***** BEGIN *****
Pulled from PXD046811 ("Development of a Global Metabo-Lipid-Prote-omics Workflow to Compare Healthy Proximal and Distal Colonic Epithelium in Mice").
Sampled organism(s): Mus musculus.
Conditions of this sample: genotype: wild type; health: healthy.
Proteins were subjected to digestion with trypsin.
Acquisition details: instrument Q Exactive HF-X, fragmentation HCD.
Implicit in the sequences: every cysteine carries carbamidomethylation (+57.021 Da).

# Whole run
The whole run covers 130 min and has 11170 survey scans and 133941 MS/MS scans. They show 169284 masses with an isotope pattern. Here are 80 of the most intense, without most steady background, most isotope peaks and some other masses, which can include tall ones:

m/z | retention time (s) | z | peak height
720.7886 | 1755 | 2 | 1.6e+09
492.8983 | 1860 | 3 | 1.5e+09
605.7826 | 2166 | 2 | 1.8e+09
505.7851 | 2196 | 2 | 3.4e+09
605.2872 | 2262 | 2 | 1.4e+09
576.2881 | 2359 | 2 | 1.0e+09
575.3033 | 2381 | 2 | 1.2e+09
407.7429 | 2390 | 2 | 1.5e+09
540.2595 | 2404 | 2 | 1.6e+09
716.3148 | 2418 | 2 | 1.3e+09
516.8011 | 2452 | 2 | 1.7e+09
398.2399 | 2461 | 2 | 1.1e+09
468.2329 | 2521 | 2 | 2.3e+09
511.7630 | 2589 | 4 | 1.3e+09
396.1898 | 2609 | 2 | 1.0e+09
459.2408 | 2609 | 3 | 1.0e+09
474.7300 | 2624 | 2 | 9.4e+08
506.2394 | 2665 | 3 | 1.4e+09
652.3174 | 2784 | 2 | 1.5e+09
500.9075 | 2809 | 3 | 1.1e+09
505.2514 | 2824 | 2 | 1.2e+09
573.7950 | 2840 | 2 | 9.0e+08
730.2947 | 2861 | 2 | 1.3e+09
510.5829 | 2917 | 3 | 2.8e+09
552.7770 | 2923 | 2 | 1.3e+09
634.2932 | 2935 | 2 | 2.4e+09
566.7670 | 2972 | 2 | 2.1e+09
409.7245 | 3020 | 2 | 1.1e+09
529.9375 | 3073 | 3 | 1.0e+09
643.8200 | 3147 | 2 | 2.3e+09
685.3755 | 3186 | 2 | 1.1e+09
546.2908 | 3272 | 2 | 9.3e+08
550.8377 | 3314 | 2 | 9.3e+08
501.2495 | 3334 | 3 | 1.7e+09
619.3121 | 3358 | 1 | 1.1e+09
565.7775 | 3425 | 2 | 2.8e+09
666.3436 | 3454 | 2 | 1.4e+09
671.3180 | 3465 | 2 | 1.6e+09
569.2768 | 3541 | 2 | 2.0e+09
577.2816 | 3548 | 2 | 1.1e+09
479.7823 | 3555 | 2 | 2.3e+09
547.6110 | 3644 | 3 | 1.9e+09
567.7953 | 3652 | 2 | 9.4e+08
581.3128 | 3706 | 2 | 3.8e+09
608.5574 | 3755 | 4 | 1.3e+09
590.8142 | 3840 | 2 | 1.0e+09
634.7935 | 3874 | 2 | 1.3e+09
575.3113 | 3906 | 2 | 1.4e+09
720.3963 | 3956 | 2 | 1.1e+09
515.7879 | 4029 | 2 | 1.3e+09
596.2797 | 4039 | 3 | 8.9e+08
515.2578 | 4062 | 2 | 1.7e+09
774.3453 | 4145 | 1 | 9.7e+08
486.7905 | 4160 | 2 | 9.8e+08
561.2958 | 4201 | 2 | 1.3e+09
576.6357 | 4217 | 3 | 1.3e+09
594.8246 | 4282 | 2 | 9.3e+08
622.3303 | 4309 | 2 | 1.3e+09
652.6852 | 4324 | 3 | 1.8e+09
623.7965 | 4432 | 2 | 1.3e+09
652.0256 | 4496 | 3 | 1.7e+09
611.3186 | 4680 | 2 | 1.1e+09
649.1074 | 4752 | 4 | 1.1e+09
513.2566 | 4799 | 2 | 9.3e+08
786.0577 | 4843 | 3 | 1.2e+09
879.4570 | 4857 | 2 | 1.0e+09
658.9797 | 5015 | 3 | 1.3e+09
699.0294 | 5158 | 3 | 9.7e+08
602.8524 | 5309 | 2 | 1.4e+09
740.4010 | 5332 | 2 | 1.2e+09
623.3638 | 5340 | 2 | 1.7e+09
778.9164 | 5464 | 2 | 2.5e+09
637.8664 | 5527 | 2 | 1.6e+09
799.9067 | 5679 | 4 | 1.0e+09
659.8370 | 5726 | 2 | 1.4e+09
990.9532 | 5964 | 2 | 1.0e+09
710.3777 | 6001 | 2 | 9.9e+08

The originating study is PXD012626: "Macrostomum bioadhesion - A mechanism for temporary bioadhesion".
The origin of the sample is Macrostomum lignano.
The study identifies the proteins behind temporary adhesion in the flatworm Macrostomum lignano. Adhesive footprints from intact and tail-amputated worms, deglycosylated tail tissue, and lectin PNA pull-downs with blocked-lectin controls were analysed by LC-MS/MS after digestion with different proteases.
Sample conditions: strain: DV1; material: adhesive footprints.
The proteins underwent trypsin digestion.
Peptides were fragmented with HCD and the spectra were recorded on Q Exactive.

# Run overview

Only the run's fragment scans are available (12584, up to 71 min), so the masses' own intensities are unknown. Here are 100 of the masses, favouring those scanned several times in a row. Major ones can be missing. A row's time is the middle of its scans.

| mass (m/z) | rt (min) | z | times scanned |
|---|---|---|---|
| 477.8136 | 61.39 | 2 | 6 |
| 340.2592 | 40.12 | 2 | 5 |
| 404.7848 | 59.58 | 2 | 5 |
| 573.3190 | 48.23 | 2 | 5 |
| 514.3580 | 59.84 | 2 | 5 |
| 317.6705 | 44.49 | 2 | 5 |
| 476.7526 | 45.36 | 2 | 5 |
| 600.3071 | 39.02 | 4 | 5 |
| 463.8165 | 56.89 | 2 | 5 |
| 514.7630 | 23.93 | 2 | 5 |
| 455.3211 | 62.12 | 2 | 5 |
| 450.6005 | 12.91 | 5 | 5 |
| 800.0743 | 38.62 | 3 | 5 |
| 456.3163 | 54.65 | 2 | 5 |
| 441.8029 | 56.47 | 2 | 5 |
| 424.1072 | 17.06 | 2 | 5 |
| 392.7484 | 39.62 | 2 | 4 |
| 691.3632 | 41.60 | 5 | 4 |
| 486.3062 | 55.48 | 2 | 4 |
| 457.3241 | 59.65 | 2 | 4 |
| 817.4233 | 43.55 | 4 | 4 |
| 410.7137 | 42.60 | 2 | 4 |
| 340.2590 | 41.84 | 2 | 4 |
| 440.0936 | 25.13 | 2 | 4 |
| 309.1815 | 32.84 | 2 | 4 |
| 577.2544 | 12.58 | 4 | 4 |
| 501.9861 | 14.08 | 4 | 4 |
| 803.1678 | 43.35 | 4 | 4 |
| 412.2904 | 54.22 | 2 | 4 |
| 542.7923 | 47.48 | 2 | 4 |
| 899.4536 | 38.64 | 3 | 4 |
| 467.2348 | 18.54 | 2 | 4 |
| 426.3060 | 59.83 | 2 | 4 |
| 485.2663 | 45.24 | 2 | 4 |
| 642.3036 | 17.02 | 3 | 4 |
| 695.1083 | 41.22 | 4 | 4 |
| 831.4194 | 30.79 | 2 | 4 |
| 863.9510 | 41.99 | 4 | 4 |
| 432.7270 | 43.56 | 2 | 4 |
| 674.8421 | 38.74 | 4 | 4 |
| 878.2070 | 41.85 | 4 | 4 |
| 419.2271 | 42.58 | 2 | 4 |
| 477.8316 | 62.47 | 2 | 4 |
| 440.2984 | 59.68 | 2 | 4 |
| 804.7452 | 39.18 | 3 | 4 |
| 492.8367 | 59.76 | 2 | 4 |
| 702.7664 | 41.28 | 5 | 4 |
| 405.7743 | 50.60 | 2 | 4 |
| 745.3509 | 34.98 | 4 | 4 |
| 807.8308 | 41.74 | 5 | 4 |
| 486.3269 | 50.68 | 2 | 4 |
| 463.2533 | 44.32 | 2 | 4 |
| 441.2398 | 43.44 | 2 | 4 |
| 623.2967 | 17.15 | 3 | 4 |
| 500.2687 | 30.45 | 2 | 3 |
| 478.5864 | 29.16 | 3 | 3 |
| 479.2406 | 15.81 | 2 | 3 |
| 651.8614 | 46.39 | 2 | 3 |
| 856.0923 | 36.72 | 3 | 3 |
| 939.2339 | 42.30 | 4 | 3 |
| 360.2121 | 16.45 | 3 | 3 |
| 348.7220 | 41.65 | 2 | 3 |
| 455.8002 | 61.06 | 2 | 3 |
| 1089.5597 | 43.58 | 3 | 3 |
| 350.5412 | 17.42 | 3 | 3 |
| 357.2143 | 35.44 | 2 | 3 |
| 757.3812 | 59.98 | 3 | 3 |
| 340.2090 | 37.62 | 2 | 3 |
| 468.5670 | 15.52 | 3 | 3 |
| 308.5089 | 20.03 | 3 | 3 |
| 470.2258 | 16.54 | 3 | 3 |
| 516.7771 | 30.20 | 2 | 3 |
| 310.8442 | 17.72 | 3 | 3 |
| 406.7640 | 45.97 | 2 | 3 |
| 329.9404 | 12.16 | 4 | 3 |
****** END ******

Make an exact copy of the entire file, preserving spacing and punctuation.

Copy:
Pulled from PXD046811 ("Development of a Global Metabo-Lipid-Prote-omics Workflow to Compare Healthy Proximal and Distal Colonic Epithelium in Mice").
Sampled organism(s): Mus musculus.
Conditions of this sample: genotype: wild type; health: healthy.
Proteins were subjected to digestion with trypsin.
Acquisition details: instrument Q Exactive HF-X, fragmentation HCD.
Implicit in the sequences: every cysteine carries carbamidomethylation (+57.021 Da).

# Whole run
The whole run covers 130 min and has 11170 survey scans and 133941 MS/MS scans. They show 169284 masses with an isotope pattern. Here are 80 of the most intense, without most steady background, most isotope peaks and some other masses, which can include tall ones:

m/z | retention time (s) | z | peak height
720.7886 | 1755 | 2 | 1.6e+09
492.8983 | 1860 | 3 | 1.5e+09
605.7826 | 2166 | 2 | 1.8e+09
505.7851 | 2196 | 2 | 3.4e+09
605.2872 | 2262 | 2 | 1.4e+09
576.2881 | 2359 | 2 | 1.0e+09
575.3033 | 2381 | 2 | 1.2e+09
407.7429 | 2390 | 2 | 1.5e+09
540.2595 | 2404 | 2 | 1.6e+09
716.3148 | 2418 | 2 | 1.3e+09
516.8011 | 2452 | 2 | 1.7e+09
398.2399 | 2461 | 2 | 1.1e+09
468.2329 | 2521 | 2 | 2.3e+09
511.7630 | 2589 | 4 | 1.3e+09
396.1898 | 2609 | 2 | 1.0e+09
459.2408 | 2609 | 3 | 1.0e+09
474.7300 | 2624 | 2 | 9.4e+08
506.2394 | 2665 | 3 | 1.4e+09
652.3174 | 2784 | 2 | 1.5e+09
500.9075 | 2809 | 3 | 1.1e+09
505.2514 | 2824 | 2 | 1.2e+09
573.7950 | 2840 | 2 | 9.0e+08
730.2947 | 2861 | 2 | 1.3e+09
510.5829 | 2917 | 3 | 2.8e+09
552.7770 | 2923 | 2 | 1.3e+09
634.2932 | 2935 | 2 | 2.4e+09
566.7670 | 2972 | 2 | 2.1e+09
409.7245 | 3020 | 2 | 1.1e+09
529.9375 | 3073 | 3 | 1.0e+09
643.8200 | 3147 | 2 | 2.3e+09
685.3755 | 3186 | 2 | 1.1e+09
546.2908 | 3272 | 2 | 9.3e+08
550.8377 | 3314 | 2 | 9.3e+08
501.2495 | 3334 | 3 | 1.7e+09
619.3121 | 3358 | 1 | 1.1e+09
565.7775 | 3425 | 2 | 2.8e+09
666.3436 | 3454 | 2 | 1.4e+09
671.3180 | 3465 | 2 | 1.6e+09
569.2768 | 3541 | 2 | 2.0e+09
577.2816 | 3548 | 2 | 1.1e+09
479.7823 | 3555 | 2 | 2.3e+09
547.6110 | 3644 | 3 | 1.9e+09
567.7953 | 3652 | 2 | 9.4e+08
581.3128 | 3706 | 2 | 3.8e+09
608.5574 | 3755 | 4 | 1.3e+09
590.8142 | 3840 | 2 | 1.0e+09
634.7935 | 3874 | 2 | 1.3e+09
575.3113 | 3906 | 2 | 1.4e+09
720.3963 | 3956 | 2 | 1.1e+09
515.7879 | 4029 | 2 | 1.3e+09
596.2797 | 4039 | 3 | 8.9e+08
515.2578 | 4062 | 2 | 1.7e+09
774.3453 | 4145 | 1 | 9.7e+08
486.7905 | 4160 | 2 | 9.8e+08
561.2958 | 4201 | 2 | 1.3e+09
576.6357 | 4217 | 3 | 1.3e+09
594.8246 | 4282 | 2 | 9.3e+08
622.3303 | 4309 | 2 | 1.3e+09
652.6852 | 4324 | 3 | 1.8e+09
623.7965 | 4432 | 2 | 1.3e+09
652.0256 | 4496 | 3 | 1.7e+09
611.3186 | 4680 | 2 | 1.1e+09
649.1074 | 4752 | 4 | 1.1e+09
513.2566 | 4799 | 2 | 9.3e+08
786.0577 | 4843 | 3 | 1.2e+09
879.4570 | 4857 | 2 | 1.0e+09
658.9797 | 5015 | 3 | 1.3e+09
699.0294 | 5158 | 3 | 9.7e+08
602.8524 | 5309 | 2 | 1.4e+09
740.4010 | 5332 | 2 | 1.2e+09
623.3638 | 5340 | 2 | 1.7e+09
778.9164 | 5464 | 2 | 2.5e+09
637.8664 | 5527 | 2 | 1.6e+09
799.9067 | 5679 | 4 | 1.0e+09
659.8370 | 5726 | 2 | 1.4e+09
990.9532 | 5964 | 2 | 1.0e+09
710.3777 | 6001 | 2 | 9.9e+08

The originating study is PXD012626: "Macrostomum bioadhesion - A mechanism for temporary bioadhesion".
The origin of the sample is Macrostomum lignano.
The study identifies the proteins behind temporary adhesion in the flatworm Macrostomum lignano. Adhesive footprints from intact and tail-amputated worms, deglycosylated tail tissue, and lectin PNA pull-downs with blocked-lectin controls were analysed by LC-MS/MS after digestion with different proteases.
Sample conditions: strain: DV1; material: adhesive footprints.
The proteins underwent trypsin digestion.
Peptides were fragmented with HCD and the spectra were recorded on Q Exactive.

# Run overview

Only the run's fragment scans are available (12584, up to 71 min), so the masses' own intensities are unknown. Here are 100 of the masses, favouring those scanned several times in a row. Major ones can be missing. A row's time is the middle of its scans.

| mass (m/z) | rt (min) | z | times scanned |
|---|---|---|---|
| 477.8136 | 61.39 | 2 | 6 |
| 340.2592 | 40.12 | 2 | 5 |
| 404.7848 | 59.58 | 2 | 5 |
| 573.3190 | 48.23 | 2 | 5 |
| 514.3580 | 59.84 | 2 | 5 |
| 317.6705 | 44.49 | 2 | 5 |
| 476.7526 | 45.36 | 2 | 5 |
| 600.3071 | 39.02 | 4 | 5 |
| 463.8165 | 56.89 | 2 | 5 |
| 514.7630 | 23.93 | 2 | 5 |
| 455.3211 | 62.12 | 2 | 5 |
| 450.6005 | 12.91 | 5 | 5 |
| 800.0743 | 38.62 | 3 | 5 |
| 456.3163 | 54.65 | 2 | 5 |
| 441.8029 | 56.47 | 2 | 5 |
| 424.1072 | 17.06 | 2 | 5 |
| 392.7484 | 39.62 | 2 | 4 |
| 691.3632 | 41.60 | 5 | 4 |
| 486.3062 | 55.48 | 2 | 4 |
| 457.3241 | 59.65 | 2 | 4 |
| 817.4233 | 43.55 | 4 | 4 |
| 410.7137 | 42.60 | 2 | 4 |
| 340.2590 | 41.84 | 2 | 4 |
| 440.0936 | 25.13 | 2 | 4 |
| 309.1815 | 32.84 | 2 | 4 |
| 577.2544 | 12.58 | 4 | 4 |
| 501.9861 | 14.08 | 4 | 4 |
| 803.1678 | 43.35 | 4 | 4 |
| 412.2904 | 54.22 | 2 | 4 |
| 542.7923 | 47.48 | 2 | 4 |
| 899.4536 | 38.64 | 3 | 4 |
| 467.2348 | 18.54 | 2 | 4 |
| 426.3060 | 59.83 | 2 | 4 |
| 485.2663 | 45.24 | 2 | 4 |
| 642.3036 | 17.02 | 3 | 4 |
| 695.1083 | 41.22 | 4 | 4 |
| 831.4194 | 30.79 | 2 | 4 |
| 863.9510 | 41.99 | 4 | 4 |
| 432.7270 | 43.56 | 2 | 4 |
| 674.8421 | 38.74 | 4 | 4 |
| 878.2070 | 41.85 | 4 | 4 |
| 419.2271 | 42.58 | 2 | 4 |
| 477.8316 | 62.47 | 2 | 4 |
| 440.2984 | 59.68 | 2 | 4 |
| 804.7452 | 39.18 | 3 | 4 |
| 492.8367 | 59.76 | 2 | 4 |
| 702.7664 | 41.28 | 5 | 4 |
| 405.7743 | 50.60 | 2 | 4 |
| 745.3509 | 34.98 | 4 | 4 |
| 807.8308 | 41.74 | 5 | 4 |
| 486.3269 | 50.68 | 2 | 4 |
| 463.2533 | 44.32 | 2 | 4 |
| 441.2398 | 43.44 | 2 | 4 |
| 623.2967 | 17.15 | 3 | 4 |
| 500.2687 | 30.45 | 2 | 3 |
| 478.5864 | 29.16 | 3 | 3 |
| 479.2406 | 15.81 | 2 | 3 |
| 651.8614 | 46.39 | 2 | 3 |
| 856.0923 | 36.72 | 3 | 3 |
| 939.2339 | 42.30 | 4 | 3 |
| 360.2121 | 16.45 | 3 | 3 |
| 348.7220 | 41.65 | 2 | 3 |
| 455.8002 | 61.06 | 2 | 3 |
| 1089.5597 | 43.58 | 3 | 3 |
| 350.5412 | 17.42 | 3 | 3 |
| 357.2143 | 35.44 | 2 | 3 |
| 757.3812 | 59.98 | 3 | 3 |
| 340.2090 | 37.62 | 2 | 3 |
| 468.5670 | 15.52 | 3 | 3 |
| 308.5089 | 20.03 | 3 | 3 |
| 470.2258 | 16.54 | 3 | 3 |
| 516.7771 | 30.20 | 2 | 3 |
| 310.8442 | 17.72 | 3 | 3 |
| 406.7640 | 45.97 | 2 | 3 |
| 329.9404 | 12.16 | 4 | 3 |